APRIL 28, 2011
Someone on Twitter told me that Mutants was good but not a typical zombie movie, which just got me more excited to watch it. I think I can go the rest of my life without seeing another zombie movie where strangers hole up together and argue incessantly while fending off waves of the undead who are always nice enough to give them a break every now and then so they can argue some more. And I CERTAINLY don’t need another zom-com anytime soon. But since this was a French horror movie, I wasn’t too worried about humor.
In fact, it’s only when the movie dips into familiar territory that it starts to waver a bit, particularly when the obligatory evil humans show up. The characters didn’t annoy me as much as usual, but the pacing of the film suddenly seemed off. One of the bad guys doesn’t even get a proper introduction, he just sort of appears in a scene as if he was always there, and there are some other moments involving their antagonistic relationship with our heroine that seemed rushed through. I wasn’t even entirely clear why they were at odds with her – the building she’s in doesn’t seem particularly desirable (unlike the mall in Dawn of the Dead, for example), she has no supplies or weapons worth a damn, and the only thing they seem to want is her ambulance, which has run out of gas (and she’s made no attempts to locate some for it). But they don’t tie her up or anything either, so it doesn’t seem like they plan to kill her. Just seems like they added the conflict in order to add some tension, but didn’t really flesh out the motives on either side.
But I liked how low-key it was, largely focusing on our heroine and her boyfriend, who gets infected early on, but due to the method (swallowing some blood instead of being bitten), he is turning much slower than the others. So we get a pretty detailed account of him turning into a monster, complete with a horrifying “he’s losing his teeth” scene, which is topped by an even more horrifying scene where he pisses insane amounts of blood. I’m not sure what was going on there – was his dick falling off too? Either way I was mortified. If the movie had heroine usage it would complete the trifecta of the only things I legitimately get uncomfortable watching.
Another cool thing was that it was largely a single location movie but they didn’t try to make the building its own character. Everything stayed focused on the humans and their plight, instead of wasting time showing off the various rooms in the deserted hospital and what it did or didn’t have (on the other hand, I quite enjoyed the occasional snowy exteriors - not enough horror movies set in the snow, dammit!). Nor was it a siege movie; the zombie action is pretty much saved for the end (shades of Day of the Dead), which allowed for enough time spent with our protagonists to genuinely care about their survival.
It may have been a bit TOO slight though; it’s only 89 minutes long and that includes credits (plus it’s a foreign film so there’s like two full minutes of “with the participation of” title cards). Since the tragic love story is sort of the backbone of the thing, I wouldn’t have minded a few scenes of the two of them in relationship mode; there’s very little evidence of their love before he gets bit. Zombie Honeymoon did this sort of thing better (though that film had other issues – not saying it’s a better film overall, but in this particular area I think ZH was more successful).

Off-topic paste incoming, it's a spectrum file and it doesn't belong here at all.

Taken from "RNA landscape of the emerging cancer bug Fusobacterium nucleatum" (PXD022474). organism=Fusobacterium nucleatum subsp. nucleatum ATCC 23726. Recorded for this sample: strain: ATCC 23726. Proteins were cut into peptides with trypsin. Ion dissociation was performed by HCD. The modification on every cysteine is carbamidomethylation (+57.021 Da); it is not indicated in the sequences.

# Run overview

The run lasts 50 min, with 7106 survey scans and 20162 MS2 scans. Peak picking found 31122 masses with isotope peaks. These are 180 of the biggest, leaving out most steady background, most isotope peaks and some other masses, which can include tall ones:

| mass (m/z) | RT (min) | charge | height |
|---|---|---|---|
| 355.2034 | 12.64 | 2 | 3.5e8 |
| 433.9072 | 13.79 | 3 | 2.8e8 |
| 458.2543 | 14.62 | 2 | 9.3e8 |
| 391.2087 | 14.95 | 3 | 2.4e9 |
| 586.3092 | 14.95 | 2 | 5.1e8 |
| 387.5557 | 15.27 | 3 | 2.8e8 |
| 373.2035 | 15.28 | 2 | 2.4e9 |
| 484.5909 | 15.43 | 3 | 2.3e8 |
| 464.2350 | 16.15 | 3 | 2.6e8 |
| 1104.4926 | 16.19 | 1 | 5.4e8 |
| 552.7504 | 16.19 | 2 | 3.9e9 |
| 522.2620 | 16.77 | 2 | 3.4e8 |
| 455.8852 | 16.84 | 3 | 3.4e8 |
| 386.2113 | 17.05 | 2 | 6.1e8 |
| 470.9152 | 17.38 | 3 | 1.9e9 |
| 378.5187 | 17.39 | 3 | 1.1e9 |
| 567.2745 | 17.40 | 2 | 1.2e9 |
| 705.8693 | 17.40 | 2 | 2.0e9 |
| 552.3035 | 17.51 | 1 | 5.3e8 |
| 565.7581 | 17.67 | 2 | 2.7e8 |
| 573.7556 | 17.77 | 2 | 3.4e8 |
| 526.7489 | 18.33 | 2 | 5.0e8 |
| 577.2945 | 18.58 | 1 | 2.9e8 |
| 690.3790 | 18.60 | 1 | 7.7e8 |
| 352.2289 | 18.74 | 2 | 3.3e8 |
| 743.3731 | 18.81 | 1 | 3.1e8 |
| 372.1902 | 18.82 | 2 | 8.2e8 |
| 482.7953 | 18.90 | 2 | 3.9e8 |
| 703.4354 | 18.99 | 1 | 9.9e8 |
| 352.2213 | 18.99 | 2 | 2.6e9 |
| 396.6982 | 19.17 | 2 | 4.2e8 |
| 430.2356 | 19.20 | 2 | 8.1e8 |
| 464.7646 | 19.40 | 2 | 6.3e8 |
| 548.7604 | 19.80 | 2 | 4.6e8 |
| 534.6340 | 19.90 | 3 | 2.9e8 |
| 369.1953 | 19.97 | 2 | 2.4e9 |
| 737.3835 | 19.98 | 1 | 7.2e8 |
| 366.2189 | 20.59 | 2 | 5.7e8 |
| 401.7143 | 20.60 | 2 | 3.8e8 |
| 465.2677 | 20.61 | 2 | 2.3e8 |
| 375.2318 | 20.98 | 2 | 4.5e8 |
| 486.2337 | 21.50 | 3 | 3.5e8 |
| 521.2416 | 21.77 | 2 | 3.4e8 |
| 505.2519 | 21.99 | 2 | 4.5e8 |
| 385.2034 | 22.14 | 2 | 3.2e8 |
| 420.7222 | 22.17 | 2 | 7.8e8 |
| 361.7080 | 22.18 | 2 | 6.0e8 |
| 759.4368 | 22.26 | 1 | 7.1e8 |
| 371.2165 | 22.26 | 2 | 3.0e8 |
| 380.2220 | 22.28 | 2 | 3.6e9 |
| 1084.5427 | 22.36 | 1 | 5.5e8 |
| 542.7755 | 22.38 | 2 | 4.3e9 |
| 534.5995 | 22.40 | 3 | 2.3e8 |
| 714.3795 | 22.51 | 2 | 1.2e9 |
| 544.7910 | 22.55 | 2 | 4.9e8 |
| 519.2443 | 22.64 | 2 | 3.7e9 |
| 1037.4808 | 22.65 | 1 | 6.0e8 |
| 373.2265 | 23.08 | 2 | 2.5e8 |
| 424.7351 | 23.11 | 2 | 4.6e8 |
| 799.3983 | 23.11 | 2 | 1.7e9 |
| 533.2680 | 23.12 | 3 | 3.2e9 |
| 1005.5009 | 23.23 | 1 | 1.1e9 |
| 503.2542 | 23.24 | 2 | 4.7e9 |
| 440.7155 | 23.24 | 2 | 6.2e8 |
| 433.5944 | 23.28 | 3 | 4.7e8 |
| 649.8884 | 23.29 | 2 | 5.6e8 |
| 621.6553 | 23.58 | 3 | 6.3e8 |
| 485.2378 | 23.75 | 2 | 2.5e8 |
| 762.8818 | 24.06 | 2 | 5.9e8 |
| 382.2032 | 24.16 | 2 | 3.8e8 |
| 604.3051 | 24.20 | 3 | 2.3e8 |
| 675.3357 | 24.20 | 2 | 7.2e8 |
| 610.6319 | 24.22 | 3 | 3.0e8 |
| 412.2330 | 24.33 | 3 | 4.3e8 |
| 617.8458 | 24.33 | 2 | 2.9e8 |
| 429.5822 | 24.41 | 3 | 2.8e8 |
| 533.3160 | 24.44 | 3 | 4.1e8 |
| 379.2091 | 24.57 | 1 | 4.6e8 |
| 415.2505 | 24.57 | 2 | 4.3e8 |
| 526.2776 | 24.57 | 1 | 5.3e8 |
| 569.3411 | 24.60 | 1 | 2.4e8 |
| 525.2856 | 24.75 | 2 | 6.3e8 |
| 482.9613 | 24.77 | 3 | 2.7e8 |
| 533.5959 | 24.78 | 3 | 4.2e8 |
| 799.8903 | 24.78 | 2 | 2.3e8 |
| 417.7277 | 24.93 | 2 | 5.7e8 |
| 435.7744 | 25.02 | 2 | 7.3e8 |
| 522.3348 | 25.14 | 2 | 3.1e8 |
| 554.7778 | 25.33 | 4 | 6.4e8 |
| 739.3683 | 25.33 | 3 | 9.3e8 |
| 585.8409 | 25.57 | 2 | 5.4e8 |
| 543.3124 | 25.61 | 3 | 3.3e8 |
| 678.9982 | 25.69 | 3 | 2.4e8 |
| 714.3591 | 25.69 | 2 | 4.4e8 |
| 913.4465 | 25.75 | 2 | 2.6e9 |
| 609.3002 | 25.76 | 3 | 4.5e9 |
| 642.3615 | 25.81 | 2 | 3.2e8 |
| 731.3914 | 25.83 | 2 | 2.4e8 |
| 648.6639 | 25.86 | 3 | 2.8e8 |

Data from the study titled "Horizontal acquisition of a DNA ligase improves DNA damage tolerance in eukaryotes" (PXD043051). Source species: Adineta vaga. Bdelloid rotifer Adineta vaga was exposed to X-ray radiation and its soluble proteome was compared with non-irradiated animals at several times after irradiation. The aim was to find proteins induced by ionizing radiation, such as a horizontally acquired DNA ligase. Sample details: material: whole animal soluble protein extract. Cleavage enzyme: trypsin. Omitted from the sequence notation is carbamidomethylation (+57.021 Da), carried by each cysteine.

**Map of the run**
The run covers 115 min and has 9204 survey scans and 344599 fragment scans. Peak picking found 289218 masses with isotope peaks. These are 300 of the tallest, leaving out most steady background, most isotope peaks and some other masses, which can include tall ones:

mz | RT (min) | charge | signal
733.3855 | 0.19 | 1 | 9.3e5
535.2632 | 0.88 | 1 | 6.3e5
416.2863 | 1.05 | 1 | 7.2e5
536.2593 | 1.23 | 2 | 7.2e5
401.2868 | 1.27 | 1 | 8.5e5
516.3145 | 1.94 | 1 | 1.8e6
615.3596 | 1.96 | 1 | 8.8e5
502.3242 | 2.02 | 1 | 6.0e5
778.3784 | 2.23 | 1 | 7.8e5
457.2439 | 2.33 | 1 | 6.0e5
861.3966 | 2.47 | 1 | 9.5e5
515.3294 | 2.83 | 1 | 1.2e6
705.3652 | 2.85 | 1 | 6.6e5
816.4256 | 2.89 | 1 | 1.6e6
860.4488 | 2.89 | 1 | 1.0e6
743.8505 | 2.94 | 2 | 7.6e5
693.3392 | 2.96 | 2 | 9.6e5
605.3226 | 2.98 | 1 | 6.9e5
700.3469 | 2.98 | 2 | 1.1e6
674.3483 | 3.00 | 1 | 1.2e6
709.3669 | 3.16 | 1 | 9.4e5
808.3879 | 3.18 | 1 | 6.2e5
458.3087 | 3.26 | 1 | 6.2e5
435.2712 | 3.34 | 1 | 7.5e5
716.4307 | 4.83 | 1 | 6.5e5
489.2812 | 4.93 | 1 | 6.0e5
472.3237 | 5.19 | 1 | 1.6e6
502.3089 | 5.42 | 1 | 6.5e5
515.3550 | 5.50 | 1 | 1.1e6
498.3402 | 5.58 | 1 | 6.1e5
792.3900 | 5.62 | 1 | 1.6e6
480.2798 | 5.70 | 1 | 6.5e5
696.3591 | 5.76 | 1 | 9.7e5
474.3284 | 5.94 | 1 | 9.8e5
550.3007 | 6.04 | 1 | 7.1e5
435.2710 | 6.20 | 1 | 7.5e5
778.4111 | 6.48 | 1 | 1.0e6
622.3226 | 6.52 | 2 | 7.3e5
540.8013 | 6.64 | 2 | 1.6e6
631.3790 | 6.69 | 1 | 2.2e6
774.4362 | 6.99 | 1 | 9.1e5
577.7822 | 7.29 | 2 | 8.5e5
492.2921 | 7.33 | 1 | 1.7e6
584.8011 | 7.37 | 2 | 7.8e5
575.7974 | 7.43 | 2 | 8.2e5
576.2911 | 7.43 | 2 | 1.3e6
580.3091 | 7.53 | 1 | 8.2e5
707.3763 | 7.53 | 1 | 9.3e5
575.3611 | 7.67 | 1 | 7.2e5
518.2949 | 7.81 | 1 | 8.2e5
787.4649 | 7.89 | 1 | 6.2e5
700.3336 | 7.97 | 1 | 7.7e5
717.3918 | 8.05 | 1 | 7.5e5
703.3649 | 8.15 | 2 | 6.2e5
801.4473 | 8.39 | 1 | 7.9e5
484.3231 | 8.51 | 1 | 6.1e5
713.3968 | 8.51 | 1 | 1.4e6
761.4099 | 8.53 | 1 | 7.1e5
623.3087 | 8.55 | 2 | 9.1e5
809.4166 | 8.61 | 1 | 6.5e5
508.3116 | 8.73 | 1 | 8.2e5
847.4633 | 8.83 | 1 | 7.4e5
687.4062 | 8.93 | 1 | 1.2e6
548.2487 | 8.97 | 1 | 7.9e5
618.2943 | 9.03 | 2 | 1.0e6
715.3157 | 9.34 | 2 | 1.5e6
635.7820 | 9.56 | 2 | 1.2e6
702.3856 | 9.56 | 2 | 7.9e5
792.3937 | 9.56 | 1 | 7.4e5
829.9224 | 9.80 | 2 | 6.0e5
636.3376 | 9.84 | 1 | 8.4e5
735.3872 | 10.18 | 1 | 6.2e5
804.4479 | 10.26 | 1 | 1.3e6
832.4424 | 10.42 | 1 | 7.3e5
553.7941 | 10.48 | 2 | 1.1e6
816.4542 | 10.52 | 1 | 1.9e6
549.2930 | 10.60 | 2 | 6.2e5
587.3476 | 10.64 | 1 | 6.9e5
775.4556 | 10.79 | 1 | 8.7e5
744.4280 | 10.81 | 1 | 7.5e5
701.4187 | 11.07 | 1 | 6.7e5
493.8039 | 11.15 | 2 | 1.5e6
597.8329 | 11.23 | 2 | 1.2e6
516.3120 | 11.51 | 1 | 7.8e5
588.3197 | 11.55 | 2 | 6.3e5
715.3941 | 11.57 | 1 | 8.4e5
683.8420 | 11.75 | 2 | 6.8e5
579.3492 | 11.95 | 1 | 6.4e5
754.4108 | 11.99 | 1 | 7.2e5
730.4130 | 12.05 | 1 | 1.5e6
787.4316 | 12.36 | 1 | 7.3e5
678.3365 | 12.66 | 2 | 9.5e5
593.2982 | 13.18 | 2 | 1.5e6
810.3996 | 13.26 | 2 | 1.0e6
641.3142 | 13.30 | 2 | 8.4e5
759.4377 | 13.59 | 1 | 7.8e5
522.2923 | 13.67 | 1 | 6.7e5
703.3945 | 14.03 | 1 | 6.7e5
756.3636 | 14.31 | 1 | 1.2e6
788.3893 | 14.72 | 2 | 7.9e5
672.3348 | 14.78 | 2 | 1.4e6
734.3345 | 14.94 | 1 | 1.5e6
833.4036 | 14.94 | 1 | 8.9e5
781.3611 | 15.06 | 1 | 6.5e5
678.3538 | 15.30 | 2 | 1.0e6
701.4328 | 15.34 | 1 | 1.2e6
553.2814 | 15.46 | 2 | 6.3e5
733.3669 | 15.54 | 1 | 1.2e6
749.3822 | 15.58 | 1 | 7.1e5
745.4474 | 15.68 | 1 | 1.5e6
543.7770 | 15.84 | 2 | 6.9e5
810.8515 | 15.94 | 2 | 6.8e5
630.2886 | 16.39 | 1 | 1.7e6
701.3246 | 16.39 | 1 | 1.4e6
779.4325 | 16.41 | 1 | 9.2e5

The makeup/wardrobe team should have worked to make the doomed hero more distinguishable from the other zombies once he turned. It was hard to tell him from at least two other zombies (at one point I thought the heroine had casually dispatched him, but it was just some anonymous zombie that looked nearly identical). Give him a white shirt or cool scar or something! Otherwise, the makeup is pretty cool; again, we don’t see a lot of zombies, but their grayish, dirty look blended well with the film’s high contrast, blue-toned cinematography. And there’s some healthy use of the red stuff, particularly on/around our turning hero, who at one point is covered with it from head to toe after a botched transfusion attempt (there’s also an obscene amount during his self-root canal).
However, I was kind of hoping they would be a little more “mutant” like, given the name and all. They don’t sport new body parts or grow in any significant way, and I didn’t even see “monster” teeth or anything that would back up the “old teeth falling out” (though as the movie was subtitled it’s possible I was looking at a “Nooo!” or something at the bottom of the screen instead of focusing on the zombies’ dental state). They just lose their hair and the ability to speak, and then pretty much just act like your every day zombie. It’s a unique take on the genre, but sadly saddled with a generic title (there’s also a DTV Michael Ironside movie with the same name – I rest my case).
So it’s not perfect, but as my Twitter pal said, it’s not a typical zombie movie, and we can always use more of those (and no, mashing it up with some literary classic doesn’t count). I’m always happier to see a flawed fresh take than a technically perfect rehash where I know exactly where a movie is going right from the start.
What say you?